Short test: MacDroid PRO tested with MacBook and Android mobile phone
The MacDroid download from the site linked above works without any problems. You may have to confirm that Safari (or another browser) is allowed to download data from the site. The one now in the download folder macdroid.dmg is only 16,4 MB in size and is mounted with a double click; then all you have to do is drag the app into the program folder.
Now you can either start the app from the Applications folder or via the Launchpad. There is probably a warning that it is a program that has been downloaded from the Internet, etc. Just click on “Open”.
The app starts with a short introduction (even in German!), Which describes the connection via USB, the mounting of an Android smartphone or tablet as a hard drive and more. If you diligently click on the "Next" button, you finally get to the start screen, where the first point of criticism comes up for me: Instead of the 7 days promised on the website, there is something of a 5-day test version! There is also no file management in the free version, although the website says “Try PRO for FREE for 7 days”.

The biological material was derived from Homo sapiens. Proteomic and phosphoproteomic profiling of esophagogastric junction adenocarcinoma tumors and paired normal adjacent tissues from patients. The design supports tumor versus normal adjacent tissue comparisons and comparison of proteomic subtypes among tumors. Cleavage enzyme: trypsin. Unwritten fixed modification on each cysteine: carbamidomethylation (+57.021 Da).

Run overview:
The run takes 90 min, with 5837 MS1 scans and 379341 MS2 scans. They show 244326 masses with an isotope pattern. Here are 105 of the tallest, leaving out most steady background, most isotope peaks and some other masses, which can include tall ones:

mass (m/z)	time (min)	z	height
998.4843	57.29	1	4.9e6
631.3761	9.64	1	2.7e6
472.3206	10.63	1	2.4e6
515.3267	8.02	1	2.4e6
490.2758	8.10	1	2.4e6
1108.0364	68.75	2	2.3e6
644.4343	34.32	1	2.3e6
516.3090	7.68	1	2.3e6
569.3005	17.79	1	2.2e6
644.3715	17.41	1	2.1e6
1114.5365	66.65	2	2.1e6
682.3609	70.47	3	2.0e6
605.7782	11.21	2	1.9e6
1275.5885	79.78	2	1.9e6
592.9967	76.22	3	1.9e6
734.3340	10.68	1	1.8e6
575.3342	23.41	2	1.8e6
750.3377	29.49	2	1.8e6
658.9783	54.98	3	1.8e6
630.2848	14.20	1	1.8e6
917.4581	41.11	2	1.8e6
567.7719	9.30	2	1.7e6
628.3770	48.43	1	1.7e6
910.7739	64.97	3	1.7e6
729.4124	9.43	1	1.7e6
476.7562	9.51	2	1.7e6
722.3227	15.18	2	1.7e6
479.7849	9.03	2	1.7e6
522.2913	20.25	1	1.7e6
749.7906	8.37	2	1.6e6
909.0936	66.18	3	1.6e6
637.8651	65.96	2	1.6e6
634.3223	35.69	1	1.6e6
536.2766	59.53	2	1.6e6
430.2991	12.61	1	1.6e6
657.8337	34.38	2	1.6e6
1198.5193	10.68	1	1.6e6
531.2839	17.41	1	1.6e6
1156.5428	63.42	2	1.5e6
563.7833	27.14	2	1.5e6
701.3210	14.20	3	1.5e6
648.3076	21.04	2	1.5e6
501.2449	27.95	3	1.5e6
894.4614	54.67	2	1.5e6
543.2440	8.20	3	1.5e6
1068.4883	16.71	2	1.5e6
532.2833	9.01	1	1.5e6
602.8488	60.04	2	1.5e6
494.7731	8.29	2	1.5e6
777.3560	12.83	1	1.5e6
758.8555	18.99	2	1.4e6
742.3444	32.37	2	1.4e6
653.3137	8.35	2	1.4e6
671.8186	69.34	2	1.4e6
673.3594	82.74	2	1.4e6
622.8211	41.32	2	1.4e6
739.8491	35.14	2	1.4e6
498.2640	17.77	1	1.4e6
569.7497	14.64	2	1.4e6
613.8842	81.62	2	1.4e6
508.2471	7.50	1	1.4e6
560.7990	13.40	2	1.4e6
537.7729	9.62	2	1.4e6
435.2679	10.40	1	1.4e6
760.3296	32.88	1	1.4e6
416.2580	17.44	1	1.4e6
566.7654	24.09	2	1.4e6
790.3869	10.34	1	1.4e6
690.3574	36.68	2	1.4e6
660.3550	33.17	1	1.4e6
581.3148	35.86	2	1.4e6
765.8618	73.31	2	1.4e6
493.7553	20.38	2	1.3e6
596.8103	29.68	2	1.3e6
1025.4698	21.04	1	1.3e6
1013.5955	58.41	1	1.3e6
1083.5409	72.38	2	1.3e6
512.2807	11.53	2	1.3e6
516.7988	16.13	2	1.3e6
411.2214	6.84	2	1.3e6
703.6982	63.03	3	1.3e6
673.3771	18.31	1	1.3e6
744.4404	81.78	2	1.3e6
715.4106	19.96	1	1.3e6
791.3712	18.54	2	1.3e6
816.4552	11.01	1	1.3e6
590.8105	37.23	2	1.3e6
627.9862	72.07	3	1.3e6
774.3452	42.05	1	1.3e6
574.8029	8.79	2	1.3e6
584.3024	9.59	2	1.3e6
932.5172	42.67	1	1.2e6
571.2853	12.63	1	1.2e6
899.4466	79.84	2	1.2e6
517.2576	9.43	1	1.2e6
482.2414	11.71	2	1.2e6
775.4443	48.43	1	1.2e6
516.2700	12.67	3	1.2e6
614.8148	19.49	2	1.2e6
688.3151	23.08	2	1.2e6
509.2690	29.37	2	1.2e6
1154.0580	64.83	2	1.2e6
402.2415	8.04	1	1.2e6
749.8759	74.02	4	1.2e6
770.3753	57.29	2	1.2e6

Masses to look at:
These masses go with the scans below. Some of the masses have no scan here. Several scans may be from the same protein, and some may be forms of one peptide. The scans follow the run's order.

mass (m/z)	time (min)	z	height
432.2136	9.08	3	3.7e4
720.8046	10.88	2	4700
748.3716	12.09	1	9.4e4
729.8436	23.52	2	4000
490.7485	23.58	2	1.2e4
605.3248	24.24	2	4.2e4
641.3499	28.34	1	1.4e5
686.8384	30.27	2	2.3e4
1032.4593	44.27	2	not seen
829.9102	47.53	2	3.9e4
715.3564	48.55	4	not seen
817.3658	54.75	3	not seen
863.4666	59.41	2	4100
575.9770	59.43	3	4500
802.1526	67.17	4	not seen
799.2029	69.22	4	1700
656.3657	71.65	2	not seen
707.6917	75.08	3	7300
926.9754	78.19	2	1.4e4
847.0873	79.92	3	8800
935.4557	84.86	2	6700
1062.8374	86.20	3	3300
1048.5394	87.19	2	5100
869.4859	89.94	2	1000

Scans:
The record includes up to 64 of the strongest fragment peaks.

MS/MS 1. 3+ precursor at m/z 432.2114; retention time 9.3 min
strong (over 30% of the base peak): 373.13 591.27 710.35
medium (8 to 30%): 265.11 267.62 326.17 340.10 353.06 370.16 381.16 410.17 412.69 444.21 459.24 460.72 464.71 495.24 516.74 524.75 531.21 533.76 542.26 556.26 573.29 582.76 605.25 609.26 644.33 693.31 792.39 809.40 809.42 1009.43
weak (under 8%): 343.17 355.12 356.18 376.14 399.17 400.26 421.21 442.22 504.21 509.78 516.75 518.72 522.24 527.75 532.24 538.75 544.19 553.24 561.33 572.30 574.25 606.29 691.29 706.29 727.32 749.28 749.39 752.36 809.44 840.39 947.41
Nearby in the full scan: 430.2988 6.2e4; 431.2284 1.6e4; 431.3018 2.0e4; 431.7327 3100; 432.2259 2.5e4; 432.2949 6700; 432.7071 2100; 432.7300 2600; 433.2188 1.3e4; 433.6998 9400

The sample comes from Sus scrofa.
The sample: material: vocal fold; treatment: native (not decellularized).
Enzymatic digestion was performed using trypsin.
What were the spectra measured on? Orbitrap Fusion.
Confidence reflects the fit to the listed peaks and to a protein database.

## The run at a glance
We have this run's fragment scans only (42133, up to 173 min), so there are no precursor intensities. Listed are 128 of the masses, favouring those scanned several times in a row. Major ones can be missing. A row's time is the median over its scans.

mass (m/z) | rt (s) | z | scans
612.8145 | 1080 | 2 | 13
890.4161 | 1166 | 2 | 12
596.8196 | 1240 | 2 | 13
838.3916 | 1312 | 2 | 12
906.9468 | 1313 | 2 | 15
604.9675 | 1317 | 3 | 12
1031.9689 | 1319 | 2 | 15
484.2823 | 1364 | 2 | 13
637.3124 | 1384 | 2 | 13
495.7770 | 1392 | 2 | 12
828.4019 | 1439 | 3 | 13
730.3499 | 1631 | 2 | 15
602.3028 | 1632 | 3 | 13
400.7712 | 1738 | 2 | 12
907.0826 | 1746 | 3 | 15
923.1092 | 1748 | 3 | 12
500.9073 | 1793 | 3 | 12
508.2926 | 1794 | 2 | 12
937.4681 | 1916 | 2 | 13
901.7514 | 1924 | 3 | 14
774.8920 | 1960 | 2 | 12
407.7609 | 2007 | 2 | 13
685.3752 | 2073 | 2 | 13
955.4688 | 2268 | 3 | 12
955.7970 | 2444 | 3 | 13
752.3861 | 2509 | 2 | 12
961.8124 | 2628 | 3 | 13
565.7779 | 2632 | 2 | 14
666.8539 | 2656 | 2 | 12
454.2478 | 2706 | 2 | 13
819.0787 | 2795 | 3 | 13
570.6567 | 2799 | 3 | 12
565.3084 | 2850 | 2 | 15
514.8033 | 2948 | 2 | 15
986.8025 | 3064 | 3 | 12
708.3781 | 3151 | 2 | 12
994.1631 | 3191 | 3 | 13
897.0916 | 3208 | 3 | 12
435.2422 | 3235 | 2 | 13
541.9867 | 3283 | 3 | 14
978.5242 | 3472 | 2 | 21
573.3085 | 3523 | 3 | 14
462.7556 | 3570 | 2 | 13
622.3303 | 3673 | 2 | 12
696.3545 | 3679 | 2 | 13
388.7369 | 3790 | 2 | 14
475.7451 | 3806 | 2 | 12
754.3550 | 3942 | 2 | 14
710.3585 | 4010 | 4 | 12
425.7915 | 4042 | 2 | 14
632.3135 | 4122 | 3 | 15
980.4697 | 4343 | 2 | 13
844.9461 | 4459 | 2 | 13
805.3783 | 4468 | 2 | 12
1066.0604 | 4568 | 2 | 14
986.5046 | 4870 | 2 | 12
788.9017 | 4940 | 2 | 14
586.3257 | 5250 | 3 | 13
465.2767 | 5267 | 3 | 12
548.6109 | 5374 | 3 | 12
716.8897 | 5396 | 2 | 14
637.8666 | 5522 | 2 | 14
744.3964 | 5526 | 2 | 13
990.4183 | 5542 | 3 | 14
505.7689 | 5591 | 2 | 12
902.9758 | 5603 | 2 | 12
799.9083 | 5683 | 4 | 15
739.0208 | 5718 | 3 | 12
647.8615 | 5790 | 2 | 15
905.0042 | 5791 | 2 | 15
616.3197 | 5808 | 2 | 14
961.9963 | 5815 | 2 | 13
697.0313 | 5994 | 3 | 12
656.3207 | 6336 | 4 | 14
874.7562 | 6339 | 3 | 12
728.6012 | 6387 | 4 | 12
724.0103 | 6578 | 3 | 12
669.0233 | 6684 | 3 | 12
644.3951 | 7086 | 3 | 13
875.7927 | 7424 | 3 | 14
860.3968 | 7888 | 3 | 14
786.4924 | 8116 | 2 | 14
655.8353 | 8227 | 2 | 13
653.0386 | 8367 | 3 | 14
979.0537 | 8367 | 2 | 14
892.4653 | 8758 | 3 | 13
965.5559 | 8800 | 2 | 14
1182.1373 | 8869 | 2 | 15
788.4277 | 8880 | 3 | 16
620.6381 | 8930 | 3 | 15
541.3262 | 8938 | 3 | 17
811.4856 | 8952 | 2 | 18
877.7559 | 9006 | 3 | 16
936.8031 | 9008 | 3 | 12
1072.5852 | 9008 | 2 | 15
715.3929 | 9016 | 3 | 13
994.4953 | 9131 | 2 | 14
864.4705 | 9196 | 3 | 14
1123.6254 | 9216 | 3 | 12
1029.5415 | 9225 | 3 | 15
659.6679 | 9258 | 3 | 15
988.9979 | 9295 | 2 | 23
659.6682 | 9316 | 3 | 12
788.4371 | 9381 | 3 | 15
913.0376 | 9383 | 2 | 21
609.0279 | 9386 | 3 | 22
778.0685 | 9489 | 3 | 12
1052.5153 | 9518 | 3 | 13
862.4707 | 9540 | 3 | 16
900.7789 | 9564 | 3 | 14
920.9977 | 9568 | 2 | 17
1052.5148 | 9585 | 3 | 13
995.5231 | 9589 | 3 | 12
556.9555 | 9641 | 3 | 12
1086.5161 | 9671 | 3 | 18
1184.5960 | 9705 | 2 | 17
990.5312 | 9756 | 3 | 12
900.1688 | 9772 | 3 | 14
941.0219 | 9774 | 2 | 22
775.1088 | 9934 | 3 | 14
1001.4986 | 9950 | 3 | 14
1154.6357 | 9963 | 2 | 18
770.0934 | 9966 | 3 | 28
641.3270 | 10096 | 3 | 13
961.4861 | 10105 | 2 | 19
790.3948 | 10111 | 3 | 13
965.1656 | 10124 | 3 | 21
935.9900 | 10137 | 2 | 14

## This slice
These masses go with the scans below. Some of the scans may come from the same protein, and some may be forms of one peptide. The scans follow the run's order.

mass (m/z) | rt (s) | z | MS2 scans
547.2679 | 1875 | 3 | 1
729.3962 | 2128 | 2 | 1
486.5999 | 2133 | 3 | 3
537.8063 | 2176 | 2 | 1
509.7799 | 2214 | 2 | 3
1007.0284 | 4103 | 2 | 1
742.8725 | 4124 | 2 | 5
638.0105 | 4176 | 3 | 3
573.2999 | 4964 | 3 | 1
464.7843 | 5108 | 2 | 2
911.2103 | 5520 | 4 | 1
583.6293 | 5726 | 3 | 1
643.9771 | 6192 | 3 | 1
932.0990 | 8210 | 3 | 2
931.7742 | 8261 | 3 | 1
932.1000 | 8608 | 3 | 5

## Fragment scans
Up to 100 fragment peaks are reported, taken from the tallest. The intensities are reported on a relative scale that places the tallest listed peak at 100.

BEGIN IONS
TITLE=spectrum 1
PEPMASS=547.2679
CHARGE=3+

Update 14.02.2020/7/XNUMX: XNUMX days demo is correct!
I have just received a message from the developer that a typo in the translation resulted in the installation being 7 days instead of 5 days. However - as announced on the website - 7 days demo are allowed. The error will be fixed in the next update.
However, the other point of criticism remains: You don't get a PRO as a demo, but only a limited version. I would have wished it different.
So I continue the test with a license code and use the full MacDroid PRO version.
When connecting an Android device (Xiaomi smartphone of the sub-brand "Redmi"), I first had to select the mode for data transfer on the device itself - for security reasons, you can also select "only charging". Then the device was also displayed in the MacDroid list:
Product recommendation: USB condom - Safe charging at external USB ports
With a click on the "Show in Finder" button, the device overview of the Mac is opened and you can now open the smartphone or tablet that has been mounted, i.e. added as a drive. For me, a higher-level folder "Internal shared storage" was displayed in front of the internal folder structure: